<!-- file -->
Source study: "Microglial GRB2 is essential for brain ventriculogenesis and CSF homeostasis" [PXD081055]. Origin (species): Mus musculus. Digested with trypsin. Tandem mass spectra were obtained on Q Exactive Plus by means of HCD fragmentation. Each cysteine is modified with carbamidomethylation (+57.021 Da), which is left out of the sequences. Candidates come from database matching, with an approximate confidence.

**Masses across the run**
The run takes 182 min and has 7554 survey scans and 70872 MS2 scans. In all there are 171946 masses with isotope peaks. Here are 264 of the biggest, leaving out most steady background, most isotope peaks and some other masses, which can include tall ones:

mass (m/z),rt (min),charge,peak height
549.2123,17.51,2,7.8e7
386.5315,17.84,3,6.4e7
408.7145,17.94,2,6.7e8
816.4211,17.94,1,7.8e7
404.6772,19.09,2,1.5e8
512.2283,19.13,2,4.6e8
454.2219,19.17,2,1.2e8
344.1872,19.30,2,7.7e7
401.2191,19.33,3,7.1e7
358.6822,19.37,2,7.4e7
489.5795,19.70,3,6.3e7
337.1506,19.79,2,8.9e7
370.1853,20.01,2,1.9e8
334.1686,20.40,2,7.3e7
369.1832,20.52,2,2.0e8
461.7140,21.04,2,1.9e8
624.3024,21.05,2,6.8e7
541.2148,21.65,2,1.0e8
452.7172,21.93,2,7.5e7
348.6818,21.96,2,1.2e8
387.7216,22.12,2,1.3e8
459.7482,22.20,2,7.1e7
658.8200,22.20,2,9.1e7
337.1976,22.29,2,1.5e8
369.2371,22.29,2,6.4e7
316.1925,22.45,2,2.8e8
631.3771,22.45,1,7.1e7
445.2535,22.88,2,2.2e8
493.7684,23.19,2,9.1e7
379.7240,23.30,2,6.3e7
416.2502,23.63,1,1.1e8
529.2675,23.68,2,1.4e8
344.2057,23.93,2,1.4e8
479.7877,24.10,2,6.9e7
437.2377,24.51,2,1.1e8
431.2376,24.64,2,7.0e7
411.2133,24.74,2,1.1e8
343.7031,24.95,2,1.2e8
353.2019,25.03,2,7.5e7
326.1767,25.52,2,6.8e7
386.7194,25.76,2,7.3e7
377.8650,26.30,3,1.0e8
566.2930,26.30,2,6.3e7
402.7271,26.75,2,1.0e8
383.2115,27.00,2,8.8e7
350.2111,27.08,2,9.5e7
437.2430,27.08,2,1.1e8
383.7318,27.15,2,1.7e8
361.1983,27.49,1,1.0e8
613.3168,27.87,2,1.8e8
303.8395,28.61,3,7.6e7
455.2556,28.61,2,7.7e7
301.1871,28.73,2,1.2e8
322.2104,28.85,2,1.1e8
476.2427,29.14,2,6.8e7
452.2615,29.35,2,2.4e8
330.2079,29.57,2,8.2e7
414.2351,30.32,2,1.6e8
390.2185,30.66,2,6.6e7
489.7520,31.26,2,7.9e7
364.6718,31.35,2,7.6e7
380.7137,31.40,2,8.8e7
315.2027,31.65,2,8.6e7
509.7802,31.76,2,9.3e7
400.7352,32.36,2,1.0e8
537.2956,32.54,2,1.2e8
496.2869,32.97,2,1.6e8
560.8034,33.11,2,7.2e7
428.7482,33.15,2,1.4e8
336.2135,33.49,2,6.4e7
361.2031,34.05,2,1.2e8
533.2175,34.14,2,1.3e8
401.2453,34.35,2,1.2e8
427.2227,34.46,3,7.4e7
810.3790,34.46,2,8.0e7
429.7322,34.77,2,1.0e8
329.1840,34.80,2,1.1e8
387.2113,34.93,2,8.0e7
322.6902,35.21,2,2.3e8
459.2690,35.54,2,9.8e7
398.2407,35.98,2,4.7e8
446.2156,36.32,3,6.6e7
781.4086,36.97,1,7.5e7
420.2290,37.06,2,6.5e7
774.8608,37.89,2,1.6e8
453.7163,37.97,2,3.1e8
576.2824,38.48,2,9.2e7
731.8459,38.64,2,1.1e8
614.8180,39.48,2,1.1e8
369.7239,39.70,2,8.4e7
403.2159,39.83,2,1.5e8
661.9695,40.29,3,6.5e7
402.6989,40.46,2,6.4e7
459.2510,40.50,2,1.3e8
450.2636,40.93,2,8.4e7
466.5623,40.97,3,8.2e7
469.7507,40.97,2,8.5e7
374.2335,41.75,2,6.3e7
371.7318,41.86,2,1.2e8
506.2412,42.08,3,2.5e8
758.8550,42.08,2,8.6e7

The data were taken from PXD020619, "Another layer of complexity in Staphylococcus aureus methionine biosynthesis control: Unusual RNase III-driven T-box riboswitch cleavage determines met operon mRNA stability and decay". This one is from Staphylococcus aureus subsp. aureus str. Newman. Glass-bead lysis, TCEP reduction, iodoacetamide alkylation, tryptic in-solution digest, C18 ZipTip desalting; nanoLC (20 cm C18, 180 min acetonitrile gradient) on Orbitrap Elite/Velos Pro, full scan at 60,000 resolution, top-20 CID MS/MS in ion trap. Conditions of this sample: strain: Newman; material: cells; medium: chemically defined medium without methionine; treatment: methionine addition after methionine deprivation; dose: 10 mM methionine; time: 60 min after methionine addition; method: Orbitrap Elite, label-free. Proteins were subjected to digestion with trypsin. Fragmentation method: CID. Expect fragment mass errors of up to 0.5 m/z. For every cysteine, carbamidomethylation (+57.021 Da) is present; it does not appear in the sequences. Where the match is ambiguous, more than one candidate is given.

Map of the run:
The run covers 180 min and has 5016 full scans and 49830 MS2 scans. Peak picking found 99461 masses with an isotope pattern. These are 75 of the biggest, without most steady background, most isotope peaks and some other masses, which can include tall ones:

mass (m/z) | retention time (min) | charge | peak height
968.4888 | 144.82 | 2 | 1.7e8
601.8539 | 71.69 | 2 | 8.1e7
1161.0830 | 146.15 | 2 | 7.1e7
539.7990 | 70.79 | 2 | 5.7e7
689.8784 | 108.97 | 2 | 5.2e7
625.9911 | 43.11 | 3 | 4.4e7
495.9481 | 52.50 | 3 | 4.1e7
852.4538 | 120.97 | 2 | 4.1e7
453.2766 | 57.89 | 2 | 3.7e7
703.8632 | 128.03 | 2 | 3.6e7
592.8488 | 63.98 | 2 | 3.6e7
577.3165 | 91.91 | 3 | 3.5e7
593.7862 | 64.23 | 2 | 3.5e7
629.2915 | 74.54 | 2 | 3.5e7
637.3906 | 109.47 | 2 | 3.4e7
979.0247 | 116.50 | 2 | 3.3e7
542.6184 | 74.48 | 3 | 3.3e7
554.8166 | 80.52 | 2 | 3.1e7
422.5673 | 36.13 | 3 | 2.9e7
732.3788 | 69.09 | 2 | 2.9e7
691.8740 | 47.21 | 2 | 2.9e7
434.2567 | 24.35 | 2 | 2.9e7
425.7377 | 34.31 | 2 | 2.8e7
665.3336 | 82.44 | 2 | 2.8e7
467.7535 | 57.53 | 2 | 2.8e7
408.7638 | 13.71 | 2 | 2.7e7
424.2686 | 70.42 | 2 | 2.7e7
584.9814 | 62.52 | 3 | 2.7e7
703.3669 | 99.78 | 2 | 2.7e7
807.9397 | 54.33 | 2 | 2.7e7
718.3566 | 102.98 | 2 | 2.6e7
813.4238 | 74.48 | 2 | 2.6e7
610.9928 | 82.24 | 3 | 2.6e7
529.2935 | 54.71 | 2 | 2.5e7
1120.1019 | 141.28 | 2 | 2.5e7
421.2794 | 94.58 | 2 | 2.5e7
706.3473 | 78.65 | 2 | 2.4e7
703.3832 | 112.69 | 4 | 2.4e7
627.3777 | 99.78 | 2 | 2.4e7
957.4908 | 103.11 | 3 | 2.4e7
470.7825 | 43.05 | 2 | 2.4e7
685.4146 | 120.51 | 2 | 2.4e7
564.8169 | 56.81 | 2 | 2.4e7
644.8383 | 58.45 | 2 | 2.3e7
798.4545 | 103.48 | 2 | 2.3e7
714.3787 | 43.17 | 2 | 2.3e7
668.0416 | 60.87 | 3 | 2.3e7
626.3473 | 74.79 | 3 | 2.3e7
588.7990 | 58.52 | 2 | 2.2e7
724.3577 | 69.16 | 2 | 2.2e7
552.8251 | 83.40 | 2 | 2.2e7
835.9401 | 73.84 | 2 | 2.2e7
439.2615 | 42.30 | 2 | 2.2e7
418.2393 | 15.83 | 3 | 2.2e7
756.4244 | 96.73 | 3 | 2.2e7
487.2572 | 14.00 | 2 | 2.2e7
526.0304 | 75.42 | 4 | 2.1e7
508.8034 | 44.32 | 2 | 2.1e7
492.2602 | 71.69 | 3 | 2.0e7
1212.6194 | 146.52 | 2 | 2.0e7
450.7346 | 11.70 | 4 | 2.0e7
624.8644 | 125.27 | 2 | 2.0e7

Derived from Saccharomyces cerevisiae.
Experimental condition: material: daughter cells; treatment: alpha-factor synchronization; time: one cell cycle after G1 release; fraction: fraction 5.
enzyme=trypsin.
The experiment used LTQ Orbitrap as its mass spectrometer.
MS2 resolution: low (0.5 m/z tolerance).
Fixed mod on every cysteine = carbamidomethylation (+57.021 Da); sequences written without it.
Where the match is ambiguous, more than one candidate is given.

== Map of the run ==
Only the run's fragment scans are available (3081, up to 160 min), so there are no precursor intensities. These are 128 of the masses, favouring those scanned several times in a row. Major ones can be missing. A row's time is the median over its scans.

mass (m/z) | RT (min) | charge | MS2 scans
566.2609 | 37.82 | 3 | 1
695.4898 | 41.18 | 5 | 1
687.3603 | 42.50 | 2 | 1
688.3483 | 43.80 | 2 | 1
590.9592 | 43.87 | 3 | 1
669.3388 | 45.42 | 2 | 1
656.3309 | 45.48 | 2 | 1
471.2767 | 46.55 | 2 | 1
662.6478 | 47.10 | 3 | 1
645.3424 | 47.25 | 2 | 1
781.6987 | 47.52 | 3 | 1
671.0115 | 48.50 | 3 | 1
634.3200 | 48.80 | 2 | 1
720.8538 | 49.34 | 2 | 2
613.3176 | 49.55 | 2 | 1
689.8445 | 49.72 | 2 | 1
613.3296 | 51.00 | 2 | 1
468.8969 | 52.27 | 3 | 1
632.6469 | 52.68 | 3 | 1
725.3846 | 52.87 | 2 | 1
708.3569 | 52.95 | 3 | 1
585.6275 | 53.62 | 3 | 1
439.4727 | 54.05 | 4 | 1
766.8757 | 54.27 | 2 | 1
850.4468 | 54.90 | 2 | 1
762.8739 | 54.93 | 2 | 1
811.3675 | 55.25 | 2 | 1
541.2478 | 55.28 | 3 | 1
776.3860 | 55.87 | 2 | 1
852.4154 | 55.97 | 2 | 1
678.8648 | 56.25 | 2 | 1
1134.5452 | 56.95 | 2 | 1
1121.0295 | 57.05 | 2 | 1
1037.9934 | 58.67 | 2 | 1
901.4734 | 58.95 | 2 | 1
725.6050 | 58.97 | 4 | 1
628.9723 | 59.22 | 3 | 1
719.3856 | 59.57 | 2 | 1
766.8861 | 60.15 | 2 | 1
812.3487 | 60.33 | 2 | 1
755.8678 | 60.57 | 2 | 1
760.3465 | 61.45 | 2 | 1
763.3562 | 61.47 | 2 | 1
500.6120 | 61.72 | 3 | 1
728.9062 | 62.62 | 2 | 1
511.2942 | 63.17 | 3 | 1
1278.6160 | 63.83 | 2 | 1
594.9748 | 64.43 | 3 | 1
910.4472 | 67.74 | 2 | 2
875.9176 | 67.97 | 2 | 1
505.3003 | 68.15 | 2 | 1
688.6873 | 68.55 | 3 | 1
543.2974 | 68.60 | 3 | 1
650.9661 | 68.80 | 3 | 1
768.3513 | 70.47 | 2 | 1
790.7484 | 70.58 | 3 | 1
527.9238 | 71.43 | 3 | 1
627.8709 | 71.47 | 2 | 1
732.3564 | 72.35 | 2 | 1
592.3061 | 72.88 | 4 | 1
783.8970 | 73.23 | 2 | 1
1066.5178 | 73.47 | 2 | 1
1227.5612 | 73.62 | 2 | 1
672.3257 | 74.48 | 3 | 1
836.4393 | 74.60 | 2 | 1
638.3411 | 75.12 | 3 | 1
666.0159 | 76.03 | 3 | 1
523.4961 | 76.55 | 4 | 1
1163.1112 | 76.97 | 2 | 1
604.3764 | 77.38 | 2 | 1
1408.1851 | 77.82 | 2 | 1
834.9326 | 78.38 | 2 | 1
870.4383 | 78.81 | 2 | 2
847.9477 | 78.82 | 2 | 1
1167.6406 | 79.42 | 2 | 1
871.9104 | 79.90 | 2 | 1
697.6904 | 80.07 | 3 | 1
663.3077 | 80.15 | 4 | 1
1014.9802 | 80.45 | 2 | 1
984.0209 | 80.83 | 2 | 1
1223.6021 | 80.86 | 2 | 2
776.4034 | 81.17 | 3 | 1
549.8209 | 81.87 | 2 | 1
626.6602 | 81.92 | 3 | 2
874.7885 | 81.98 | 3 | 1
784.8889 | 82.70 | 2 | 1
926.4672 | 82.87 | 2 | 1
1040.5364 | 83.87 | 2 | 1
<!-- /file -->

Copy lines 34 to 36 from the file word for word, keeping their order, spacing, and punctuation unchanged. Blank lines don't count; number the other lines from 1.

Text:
379.7240,23.30,2,6.3e7
416.2502,23.63,1,1.1e8
529.2675,23.68,2,1.4e8